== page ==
Leakage is a sustained water flow over a long period of time that has no operational function or usage. A leak can be very apparent as it can be almost invisible (if it is located behind a wall) or unnoticeable (if it is in a part of a building nobody uses, or people notice the leakage without notifying the building maintenance).

At least 1 in 3 buildings currently have an expensive leak, according to Shayp, a Belgian company specialized in water efficiency, water monitoring, and leak detection. Last year, Shayp saved 500 million liters of water.

Causes of water leakages

A water leak can originate from:

  • burst pipes due to freezing;
  • malfunctioning systems (for instance water softeners or heating and cooling systems);
  • corrosion due to poor design (dual-flush toilets common in the UK);
  • etc.

A wide variety of factors can trigger water loss. The campaign group Waterwise has estimated that a single leaking toilet wastes around 215 to 400 liters of water per day in the United Kingdom. They also predict that between 5% and 8% of all toilets in the UK are leaky. Shayp estimates that 18% of water is wasted in a building.

Multiple factors can contribute to the worsening of a leak:

  • Environment

If leakage occurs in an empty building, consequences can be disastrous. If the building is maintained often (especially if the cleaning and maintenance staff are aware of the possibility of leakages) then water loss is less likely to happen and if it happens, it will be detected quickly.

  • Structure

The more complex the structure of a building is, the more challenging it will be to find a leak. Water harvesting systems and multiple junctions also increase the complexity of a building structure, making leak detection harder.

  • Age

The age of a building can complicate leak detection since older buildings often have unoccupied areas.

  • History

If a building has had water damage incidents, it is more likely to have others in the future.

  • Type

The buildings usually affected by persisting leaks tend to be commercial buildings and residential buildings. Public buildings like schools and hospitals are also more likely to use more water than houses and offices.

These factors that contribute to the severity of leakages have been known for a long time by the insurance industry as they can be responsible for water damage.

Water Leaks in Buildings

Water consumption depends on the purpose of a building. The Centre Régional d’Eco-énergétique d’Aquitaine (Aquitaine Regional Eco-Energy Center) estimates that the consumption of drinking water in an office building employing 100 people was equivalent to 980m3/year in 2009.

This level of consumption comes mainly from sanitary appliances and interior cleaning (42/l/d/employee amounting to 898m3/year). Water use varies depending on the service provided by the tertiary building. For instance, hospitals and clinics use 300 liters/bed/day, schools 20 liters/pupil/day, nursing homes 100 to 250 liters/bed/day and campsites 140 to 200 liters/day/person.

In 2016, the largest water consumers in the Belgian tertiary sector were hotel and catering industries (19.2%), activities related to human health, social work, and assisted living (16.5%), wholesale and retail stores (12.3%), as well as the field of education (9.2%).

The most water-intensive functions are:

  • sanitary appliances (toilets, urinals, sinks, showers);
  • catering (cooking, washing up);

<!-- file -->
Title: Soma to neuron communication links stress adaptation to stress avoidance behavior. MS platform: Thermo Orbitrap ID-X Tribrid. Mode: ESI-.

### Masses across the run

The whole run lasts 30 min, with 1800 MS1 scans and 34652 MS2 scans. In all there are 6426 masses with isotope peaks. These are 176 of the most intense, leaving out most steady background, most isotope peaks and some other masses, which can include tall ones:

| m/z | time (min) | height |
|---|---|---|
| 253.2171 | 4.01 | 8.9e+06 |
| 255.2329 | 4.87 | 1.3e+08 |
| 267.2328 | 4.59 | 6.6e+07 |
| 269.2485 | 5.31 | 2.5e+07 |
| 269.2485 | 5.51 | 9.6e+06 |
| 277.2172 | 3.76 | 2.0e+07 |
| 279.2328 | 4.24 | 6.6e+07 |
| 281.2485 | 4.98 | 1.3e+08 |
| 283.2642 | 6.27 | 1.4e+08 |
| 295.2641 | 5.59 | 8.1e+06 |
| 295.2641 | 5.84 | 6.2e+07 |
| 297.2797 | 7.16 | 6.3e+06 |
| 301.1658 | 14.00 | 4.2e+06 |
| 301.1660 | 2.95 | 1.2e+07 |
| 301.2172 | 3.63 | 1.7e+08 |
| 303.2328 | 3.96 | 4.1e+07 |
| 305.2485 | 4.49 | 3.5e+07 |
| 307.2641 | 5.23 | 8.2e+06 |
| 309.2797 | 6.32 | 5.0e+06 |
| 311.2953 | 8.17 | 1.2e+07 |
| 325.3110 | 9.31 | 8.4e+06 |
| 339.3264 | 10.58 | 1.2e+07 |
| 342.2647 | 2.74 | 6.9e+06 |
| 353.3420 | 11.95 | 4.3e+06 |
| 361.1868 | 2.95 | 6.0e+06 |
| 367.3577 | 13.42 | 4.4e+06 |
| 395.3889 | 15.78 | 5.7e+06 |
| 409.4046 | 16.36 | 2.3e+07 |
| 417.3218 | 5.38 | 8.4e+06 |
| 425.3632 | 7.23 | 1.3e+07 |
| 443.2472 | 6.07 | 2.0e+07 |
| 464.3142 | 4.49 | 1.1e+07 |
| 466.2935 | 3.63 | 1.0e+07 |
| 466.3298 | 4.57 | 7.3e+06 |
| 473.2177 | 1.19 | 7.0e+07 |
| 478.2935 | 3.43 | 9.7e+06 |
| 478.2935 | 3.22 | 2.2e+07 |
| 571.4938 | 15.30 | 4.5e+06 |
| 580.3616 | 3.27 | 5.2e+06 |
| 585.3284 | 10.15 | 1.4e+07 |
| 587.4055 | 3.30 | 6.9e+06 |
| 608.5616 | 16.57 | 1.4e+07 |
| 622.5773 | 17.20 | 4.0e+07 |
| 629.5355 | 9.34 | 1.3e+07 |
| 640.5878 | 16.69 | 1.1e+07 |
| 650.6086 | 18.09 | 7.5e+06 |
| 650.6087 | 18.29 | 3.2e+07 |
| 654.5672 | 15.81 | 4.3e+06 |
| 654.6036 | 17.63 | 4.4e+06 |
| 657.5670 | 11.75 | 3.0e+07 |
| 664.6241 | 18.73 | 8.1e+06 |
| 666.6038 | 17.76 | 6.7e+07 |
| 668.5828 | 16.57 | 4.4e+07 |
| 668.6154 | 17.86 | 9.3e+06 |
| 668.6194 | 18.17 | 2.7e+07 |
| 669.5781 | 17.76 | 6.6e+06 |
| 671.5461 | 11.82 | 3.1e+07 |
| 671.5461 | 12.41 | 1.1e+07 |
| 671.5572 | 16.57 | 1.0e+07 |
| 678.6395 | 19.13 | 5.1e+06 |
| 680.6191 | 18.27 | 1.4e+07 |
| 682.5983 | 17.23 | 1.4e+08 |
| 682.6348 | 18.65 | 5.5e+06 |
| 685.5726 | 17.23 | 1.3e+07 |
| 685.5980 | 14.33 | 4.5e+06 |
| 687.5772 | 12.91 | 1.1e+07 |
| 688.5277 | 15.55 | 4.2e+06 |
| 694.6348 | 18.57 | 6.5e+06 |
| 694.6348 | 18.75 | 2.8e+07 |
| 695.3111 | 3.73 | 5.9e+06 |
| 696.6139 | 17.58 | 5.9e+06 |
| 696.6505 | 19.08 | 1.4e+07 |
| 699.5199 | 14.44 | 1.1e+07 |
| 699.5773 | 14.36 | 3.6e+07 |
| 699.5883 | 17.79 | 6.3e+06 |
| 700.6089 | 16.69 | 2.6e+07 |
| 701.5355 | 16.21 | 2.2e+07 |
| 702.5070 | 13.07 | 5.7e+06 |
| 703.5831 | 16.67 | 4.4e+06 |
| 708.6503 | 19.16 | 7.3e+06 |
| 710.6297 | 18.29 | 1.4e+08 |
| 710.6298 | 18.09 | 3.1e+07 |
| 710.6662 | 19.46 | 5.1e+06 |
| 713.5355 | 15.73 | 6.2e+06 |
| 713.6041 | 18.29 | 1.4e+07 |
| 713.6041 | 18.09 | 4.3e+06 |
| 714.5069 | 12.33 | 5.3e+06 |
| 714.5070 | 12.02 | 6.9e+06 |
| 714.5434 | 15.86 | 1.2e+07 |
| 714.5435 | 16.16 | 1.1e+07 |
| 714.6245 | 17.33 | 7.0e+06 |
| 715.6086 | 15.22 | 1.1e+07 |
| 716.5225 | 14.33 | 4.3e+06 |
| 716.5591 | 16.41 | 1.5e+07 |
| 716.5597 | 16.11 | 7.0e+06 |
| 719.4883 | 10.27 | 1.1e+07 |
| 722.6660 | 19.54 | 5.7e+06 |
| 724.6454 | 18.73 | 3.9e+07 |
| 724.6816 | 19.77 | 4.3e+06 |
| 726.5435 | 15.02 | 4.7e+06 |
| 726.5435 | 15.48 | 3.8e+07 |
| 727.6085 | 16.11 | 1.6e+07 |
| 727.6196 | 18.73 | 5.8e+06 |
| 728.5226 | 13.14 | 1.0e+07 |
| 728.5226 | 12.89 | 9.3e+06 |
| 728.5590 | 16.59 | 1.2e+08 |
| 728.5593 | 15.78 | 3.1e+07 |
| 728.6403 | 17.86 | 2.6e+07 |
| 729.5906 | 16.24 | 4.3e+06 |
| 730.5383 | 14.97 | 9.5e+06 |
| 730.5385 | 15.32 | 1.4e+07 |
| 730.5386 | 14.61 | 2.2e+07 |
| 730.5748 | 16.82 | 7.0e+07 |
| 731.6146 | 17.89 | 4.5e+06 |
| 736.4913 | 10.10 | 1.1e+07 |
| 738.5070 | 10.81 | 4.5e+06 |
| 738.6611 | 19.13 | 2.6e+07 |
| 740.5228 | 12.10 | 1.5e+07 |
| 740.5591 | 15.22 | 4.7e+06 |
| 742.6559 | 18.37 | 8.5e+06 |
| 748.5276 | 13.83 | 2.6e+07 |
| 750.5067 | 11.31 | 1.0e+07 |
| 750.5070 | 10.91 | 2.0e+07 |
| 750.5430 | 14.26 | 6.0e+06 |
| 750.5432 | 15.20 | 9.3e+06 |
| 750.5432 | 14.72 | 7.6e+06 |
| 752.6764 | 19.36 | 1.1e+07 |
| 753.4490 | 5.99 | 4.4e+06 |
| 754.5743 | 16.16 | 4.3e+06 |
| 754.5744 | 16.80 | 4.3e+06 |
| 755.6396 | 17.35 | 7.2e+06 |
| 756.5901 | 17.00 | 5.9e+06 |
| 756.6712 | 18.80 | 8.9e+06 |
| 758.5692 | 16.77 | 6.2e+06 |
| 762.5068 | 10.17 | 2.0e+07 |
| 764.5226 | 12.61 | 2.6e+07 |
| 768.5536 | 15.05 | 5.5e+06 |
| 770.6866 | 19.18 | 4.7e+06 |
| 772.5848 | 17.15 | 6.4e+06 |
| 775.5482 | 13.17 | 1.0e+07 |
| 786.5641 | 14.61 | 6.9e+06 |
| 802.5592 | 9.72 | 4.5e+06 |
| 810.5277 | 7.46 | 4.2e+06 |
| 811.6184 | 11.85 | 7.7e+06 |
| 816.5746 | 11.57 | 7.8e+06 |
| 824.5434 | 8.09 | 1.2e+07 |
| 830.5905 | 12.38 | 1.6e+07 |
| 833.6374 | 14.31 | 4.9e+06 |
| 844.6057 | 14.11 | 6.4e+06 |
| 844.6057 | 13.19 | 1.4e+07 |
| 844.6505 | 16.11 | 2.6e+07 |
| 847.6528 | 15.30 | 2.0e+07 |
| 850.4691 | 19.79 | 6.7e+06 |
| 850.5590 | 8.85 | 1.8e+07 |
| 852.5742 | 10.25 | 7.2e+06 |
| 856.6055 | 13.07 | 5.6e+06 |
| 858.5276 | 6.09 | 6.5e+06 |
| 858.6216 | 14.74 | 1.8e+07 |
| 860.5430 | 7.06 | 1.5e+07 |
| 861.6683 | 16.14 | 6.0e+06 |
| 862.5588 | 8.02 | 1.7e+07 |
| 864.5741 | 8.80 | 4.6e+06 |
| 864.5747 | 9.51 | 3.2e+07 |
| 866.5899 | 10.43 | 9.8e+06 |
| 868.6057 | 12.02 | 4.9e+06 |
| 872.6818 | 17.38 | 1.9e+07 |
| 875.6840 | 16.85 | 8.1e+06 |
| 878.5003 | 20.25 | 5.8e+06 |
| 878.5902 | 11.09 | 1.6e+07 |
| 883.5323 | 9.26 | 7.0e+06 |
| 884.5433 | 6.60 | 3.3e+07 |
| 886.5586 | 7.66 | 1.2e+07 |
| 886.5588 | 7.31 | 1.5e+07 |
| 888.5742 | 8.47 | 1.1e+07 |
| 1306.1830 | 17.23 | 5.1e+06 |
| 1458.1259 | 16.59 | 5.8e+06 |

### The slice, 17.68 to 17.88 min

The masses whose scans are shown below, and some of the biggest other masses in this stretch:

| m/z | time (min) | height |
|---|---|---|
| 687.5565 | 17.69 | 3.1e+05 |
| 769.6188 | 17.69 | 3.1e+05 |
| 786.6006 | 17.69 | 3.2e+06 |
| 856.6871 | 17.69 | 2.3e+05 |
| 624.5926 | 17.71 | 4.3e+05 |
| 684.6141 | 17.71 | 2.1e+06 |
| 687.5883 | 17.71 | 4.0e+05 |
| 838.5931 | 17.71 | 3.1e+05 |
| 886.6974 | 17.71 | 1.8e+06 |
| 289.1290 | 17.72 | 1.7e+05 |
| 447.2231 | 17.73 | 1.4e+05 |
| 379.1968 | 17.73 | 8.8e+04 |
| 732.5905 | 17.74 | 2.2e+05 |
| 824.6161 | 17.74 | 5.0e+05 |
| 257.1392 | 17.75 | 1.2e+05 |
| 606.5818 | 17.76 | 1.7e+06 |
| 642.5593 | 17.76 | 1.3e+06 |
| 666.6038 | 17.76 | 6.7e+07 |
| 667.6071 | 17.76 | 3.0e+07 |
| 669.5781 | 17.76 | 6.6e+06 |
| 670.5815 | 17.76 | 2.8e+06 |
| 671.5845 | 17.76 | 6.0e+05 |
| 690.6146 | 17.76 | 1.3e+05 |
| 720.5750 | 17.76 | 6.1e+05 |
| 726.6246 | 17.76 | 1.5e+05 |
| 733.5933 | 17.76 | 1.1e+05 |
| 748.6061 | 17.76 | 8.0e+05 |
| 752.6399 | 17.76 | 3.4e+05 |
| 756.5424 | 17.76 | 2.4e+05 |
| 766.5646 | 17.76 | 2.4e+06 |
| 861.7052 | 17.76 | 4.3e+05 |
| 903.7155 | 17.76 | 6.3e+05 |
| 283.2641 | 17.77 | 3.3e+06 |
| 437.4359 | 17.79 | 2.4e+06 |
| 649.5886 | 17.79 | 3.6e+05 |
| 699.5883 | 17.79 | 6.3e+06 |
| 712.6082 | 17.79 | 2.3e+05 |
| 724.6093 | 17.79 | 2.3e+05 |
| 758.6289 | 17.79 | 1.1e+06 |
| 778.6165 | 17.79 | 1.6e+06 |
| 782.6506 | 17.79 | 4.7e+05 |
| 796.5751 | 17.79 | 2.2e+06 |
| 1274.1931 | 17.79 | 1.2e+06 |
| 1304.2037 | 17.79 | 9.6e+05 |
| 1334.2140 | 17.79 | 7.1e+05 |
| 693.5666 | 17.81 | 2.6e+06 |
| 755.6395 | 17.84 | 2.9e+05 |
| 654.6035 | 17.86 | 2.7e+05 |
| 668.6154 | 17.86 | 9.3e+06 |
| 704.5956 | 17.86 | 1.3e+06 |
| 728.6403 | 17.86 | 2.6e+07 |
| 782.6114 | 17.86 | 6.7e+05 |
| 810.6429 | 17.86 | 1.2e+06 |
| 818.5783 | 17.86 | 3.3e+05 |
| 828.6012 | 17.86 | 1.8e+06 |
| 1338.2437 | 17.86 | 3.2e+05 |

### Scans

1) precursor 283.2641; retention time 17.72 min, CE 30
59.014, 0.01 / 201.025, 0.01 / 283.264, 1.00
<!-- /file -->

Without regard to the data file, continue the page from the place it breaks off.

• laundry;
  • air conditioning;
  • heating and cooling systems;
  • and swimming pools.

Consequences of leakages

A high water bill can have social consequences as some people cannot afford a sudden bill rise. In 2019, half a million Californians did not have access to water due to unpaid bills. A study conducted by the Guardian on 12 US cities showed that, amid Covid-19, water prices had risen and that many households hadn’t been able to afford the increase.

The study pointed out the magnitude of America’s water affordability crisis, which is deepening inequalities in low-income communities. In Austin, Texas, water bills increased 154% between 2010 and 2018. If prices keep rising at the current rate, four-fifths of low-income residents will not be able to afford water.

The regulatory impact of water losses is another issue often ignored when it should be the first step towards water efficiency. Indeed, if the government were to ask people to cut their consumption, their efforts would be wasted in the event of a leak.

For instance, a family of 2 reducing their water consumption in half, saves hundreds of liters of water a day. But if a leak of 100L/hour was going unnoticed (2400L/day), its efforts would be useless. In effect, a leak of 2400L/day would waste the efforts of 24 families every day! This makes the reduction of water consumption senseless in the event of a leak. In addition to individual efforts, cuts in consumption from the agricultural industry would also be wasted since the sector is also affected by water regulations.

Water efficiency in buildings

The first step towards water efficiency is therefore controlling water, which, if done correctly, will already produce significant savings. Shayp has led the way to improve water efficiency in buildings by first controlling water loss in buildings, leading to a 22% reduction on average.

In short, while reducing our consumption is essential, people’s efforts will not matter without better water management, especially since buildings consume 70% of distributed water. If you would like to evaluate the impact of your real estate assets, reduce water usage and improve the environmental impact of your organizations, contact the experts at Shayp.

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